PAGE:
Ryan’s Daughter

In August 1917, Rosy Ryan, only daughter of the local publican, widower Tom Ryan, is bored with life in Kirrary, an isolated village on the Dingle Peninsula in County Kerry, Ireland. The villagers are nationalists, taunting British soldiers from a nearby army camp. Tom Ryan publicly supports the recently suppressed Easter Rising, but secretly serves the British as an informer.

Rosy falls in love with the village schoolmaster, widower Charles Shaughnessy. She imagines, though he tries to convince her otherwise, that he will somehow add excitement to her life. They marry and settle in the schoolhouse, but he is a quiet man uninterested in physical love.

Major Randolph Doryan arrives in October 1917 to take command of the army camp. After winning a Victoria Cross on the Western Front, he has a crippled leg and is suffering from shell shock. When he visits the pub where Rosy is serving alone, he collapses under a flashback to the trenches and is comforted by her. The two kiss passionately until they are interrupted by the arrival of Ryan and others. Next day, the two ride to a forest for a passionate liaison and make love for the first time. Charles becomes suspicious of Rosy, but keeps his thoughts to himself.

Charles takes his schoolchildren to the beach, where he notices Doryan’s telltale footprints accompanied by a woman’s in the sand. He tracks the prints to a cave and imagines Doryan and Rosy conducting an affair. Local halfwit Michael notices the footprints as well and searches the cave. Finding a button from Doryan’s uniform, he pins it on his lapel and proudly parades through the village, but suffers abuse from the villagers. When Rosy comes riding past, Michael approaches her tenderly. Between Rosy’s dismay and Michael’s pantomime, the villagers surmise that she is having an affair with Doryan.

One night in January 1918, during a fierce storm, IRB leader Tim O’Leary – who had killed a police constable earlier – and a small band of his men arrive in Ryan’s pub seeking help to recover a shipment of German arms being floated from a ship towards the beach. When they leave, Ryan tips off the British. The entire village turns out to help the rebels, with Ryan the most outwardly devoted to the task, wading into the breakers repeatedly to salvage boxes of weapons and explosives. O’Leary is overwhelmed by Ryan’s devotion, and the villagers are ebullient. They gleefully free the rebels’ loaded truck from the wet sand and follow it up the hill. Doryan, waiting at the top with his troops, captures the men and arms. O’Leary makes a break, but Doryan climbs atop the truck and brings him down with a single rifle shot. Then he suffers a flashback and collapses. Rosy presses through the crowd in concern, outraging the villagers.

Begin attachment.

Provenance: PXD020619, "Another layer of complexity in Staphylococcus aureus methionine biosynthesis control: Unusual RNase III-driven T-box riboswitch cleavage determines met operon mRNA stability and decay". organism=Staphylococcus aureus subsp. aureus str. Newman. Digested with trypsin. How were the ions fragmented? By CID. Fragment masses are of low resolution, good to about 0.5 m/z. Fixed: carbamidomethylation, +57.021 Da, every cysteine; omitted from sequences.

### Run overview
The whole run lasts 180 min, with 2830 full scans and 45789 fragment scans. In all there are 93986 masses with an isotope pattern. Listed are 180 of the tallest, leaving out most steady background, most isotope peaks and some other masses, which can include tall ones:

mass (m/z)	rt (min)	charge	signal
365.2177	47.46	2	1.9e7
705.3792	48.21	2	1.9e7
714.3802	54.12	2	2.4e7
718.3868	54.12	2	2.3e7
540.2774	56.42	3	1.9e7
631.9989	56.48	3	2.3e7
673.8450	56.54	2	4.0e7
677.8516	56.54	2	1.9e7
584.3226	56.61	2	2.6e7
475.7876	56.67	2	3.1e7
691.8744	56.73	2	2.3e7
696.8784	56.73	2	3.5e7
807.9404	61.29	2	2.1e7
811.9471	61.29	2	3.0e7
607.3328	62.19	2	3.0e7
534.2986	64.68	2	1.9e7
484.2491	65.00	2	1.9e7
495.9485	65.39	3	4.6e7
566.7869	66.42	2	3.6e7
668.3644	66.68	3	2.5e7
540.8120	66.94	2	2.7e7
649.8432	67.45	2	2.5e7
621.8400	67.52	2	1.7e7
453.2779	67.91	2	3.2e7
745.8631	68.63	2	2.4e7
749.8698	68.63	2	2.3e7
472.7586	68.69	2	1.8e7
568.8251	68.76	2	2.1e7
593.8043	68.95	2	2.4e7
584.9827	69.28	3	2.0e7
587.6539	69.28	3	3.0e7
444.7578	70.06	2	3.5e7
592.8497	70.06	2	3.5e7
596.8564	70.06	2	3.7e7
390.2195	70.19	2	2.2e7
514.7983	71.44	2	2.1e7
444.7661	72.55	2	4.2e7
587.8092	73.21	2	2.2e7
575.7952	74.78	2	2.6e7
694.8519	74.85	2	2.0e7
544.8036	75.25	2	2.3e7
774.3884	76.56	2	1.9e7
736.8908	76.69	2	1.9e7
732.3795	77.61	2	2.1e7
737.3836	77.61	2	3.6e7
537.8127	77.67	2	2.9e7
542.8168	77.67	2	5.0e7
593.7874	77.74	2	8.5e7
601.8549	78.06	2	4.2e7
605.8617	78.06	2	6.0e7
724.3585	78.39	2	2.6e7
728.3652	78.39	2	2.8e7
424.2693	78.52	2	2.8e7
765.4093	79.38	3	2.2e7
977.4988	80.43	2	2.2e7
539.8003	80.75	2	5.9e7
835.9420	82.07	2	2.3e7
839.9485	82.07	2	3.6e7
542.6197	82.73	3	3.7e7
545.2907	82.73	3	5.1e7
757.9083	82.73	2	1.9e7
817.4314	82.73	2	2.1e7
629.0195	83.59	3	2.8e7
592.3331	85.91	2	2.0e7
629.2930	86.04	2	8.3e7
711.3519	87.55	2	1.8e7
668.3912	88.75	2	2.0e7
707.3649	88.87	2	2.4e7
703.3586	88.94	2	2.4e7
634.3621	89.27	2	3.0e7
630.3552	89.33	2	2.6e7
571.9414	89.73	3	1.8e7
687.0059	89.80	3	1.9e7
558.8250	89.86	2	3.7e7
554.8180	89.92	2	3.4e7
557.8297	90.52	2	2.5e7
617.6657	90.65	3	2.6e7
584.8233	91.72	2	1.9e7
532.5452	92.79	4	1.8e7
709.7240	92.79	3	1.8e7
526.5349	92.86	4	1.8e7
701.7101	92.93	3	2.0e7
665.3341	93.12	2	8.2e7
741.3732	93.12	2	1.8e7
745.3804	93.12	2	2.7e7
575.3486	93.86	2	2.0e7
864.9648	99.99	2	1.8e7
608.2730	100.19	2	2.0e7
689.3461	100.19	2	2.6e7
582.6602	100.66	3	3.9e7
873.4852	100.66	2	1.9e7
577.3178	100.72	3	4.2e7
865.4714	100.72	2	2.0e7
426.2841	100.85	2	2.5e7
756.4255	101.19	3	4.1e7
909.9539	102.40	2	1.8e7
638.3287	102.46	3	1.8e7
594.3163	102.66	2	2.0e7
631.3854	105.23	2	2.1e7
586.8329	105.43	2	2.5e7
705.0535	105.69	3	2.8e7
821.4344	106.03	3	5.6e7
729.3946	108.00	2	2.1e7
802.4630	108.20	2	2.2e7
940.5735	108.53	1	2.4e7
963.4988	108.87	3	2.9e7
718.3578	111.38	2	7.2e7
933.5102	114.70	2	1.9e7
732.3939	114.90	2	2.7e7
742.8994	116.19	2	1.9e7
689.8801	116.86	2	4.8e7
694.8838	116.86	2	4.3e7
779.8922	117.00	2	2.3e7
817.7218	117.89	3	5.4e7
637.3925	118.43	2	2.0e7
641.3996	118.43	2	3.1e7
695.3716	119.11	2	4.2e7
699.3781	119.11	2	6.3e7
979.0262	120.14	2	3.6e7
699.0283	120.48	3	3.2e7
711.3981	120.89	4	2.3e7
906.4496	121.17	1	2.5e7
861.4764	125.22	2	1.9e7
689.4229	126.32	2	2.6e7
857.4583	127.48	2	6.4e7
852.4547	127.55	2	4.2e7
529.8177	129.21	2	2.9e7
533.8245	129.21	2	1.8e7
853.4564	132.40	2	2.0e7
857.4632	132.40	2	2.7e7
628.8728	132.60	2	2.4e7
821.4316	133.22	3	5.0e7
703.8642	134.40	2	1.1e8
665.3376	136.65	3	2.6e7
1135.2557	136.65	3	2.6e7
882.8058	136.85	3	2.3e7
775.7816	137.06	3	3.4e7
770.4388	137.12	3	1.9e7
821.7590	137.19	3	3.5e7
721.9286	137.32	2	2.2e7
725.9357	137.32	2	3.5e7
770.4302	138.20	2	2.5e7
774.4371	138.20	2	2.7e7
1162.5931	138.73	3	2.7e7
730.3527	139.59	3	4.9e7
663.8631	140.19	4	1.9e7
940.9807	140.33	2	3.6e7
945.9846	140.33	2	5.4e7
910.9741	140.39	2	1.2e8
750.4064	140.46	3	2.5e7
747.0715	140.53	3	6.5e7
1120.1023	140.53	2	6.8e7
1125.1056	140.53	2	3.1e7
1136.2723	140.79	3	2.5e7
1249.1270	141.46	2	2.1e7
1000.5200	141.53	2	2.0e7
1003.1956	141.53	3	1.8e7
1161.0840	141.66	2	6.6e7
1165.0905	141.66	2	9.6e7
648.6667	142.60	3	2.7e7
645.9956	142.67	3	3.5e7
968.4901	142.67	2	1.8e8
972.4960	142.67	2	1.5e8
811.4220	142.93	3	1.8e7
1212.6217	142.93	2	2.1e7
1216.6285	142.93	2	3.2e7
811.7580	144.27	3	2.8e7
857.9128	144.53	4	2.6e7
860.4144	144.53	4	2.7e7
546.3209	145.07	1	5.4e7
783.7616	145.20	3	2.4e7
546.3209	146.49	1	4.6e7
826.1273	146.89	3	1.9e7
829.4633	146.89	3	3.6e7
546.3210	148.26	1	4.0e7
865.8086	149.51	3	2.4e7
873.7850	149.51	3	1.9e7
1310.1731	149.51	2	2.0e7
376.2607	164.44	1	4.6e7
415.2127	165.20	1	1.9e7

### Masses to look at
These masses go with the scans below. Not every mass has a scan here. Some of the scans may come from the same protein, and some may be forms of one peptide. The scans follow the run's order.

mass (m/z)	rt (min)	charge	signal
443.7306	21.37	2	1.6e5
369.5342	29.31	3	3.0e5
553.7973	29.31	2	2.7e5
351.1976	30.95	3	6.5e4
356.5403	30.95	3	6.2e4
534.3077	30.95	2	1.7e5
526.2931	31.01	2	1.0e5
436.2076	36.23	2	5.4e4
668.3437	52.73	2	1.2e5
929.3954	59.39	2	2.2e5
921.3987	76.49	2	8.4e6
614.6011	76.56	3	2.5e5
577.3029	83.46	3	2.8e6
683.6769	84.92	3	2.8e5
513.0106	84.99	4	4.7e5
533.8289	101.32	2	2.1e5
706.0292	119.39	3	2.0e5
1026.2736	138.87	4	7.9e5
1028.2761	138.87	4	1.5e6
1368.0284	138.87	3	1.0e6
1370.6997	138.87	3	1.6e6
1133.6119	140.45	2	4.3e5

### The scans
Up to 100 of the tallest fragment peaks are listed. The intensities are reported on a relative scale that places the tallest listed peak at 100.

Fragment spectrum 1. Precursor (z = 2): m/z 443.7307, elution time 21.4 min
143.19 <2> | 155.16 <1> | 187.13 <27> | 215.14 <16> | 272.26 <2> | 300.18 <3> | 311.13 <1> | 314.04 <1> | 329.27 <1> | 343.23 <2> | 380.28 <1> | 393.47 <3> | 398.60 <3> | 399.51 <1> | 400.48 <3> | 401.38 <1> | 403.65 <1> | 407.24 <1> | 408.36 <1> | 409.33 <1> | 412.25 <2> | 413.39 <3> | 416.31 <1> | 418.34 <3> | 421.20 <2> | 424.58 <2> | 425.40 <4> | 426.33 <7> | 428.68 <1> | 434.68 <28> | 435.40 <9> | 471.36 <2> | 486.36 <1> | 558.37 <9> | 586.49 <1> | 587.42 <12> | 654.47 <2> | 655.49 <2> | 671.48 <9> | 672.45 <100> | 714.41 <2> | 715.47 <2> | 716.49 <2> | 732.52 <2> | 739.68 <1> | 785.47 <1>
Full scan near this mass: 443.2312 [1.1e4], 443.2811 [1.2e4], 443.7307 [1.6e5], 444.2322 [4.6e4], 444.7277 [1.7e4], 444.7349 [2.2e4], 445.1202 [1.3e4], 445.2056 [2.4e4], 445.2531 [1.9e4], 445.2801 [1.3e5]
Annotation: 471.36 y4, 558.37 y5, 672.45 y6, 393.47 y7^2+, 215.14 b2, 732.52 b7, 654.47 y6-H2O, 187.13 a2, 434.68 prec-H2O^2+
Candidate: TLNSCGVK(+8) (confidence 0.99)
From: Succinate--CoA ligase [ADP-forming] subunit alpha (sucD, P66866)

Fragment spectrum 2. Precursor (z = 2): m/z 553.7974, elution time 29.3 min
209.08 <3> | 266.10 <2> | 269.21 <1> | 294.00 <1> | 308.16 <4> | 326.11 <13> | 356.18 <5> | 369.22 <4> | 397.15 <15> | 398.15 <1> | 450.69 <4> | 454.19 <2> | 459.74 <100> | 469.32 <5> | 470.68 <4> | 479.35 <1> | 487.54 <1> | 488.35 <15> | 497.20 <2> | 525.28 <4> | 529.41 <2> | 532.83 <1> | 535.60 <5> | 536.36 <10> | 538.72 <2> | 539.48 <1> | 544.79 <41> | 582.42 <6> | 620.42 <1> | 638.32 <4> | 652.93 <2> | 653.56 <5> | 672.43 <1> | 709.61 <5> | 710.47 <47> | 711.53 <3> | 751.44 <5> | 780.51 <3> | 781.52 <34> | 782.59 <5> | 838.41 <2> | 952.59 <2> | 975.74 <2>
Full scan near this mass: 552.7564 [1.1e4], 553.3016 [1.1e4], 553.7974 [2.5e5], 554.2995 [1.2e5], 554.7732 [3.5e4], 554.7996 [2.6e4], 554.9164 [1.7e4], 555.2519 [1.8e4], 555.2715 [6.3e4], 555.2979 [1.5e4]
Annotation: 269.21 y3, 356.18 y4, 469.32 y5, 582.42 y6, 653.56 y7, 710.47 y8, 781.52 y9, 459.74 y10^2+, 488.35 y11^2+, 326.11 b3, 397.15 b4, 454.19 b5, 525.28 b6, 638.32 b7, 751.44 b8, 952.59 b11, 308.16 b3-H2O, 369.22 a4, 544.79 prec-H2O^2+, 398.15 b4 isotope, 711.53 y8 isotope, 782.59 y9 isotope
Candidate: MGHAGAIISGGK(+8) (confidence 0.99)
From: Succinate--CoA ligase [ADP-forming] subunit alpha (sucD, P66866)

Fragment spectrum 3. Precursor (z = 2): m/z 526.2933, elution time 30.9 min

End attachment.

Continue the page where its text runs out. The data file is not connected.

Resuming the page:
Charles tells Rosy that he had let her affair run its course, hoping that the infatuation would pass, but now wants a separation. Rosy says the affair is over, but that night she leaves their bed in her nightdress to meet Doryan. In dismay, Charles wanders in his nightclothes to the beach, where the parish priest Father Collins finds him. The villagers storm into the schoolhouse and seize Rosy, convinced that she informed the British of the arms shipment. Ryan watches in shame and horror as his daughter takes the blame for his actions. The mob shears off her hair and strips off her clothes.

Doryan walks along the beach and gives his cigarette case to Michael. In gratitude, Michael leads Doryan to a cache of arms, including dynamite, that was not recovered. After Michael runs off, Doryan commits suicide by detonating the explosives. The next day, Rosy and Charles leave for Dublin. Father Collins follows them to the bus stop. Father Collins states to Charles that his only doubt is the same as Charles’: if he and Rosy should separate.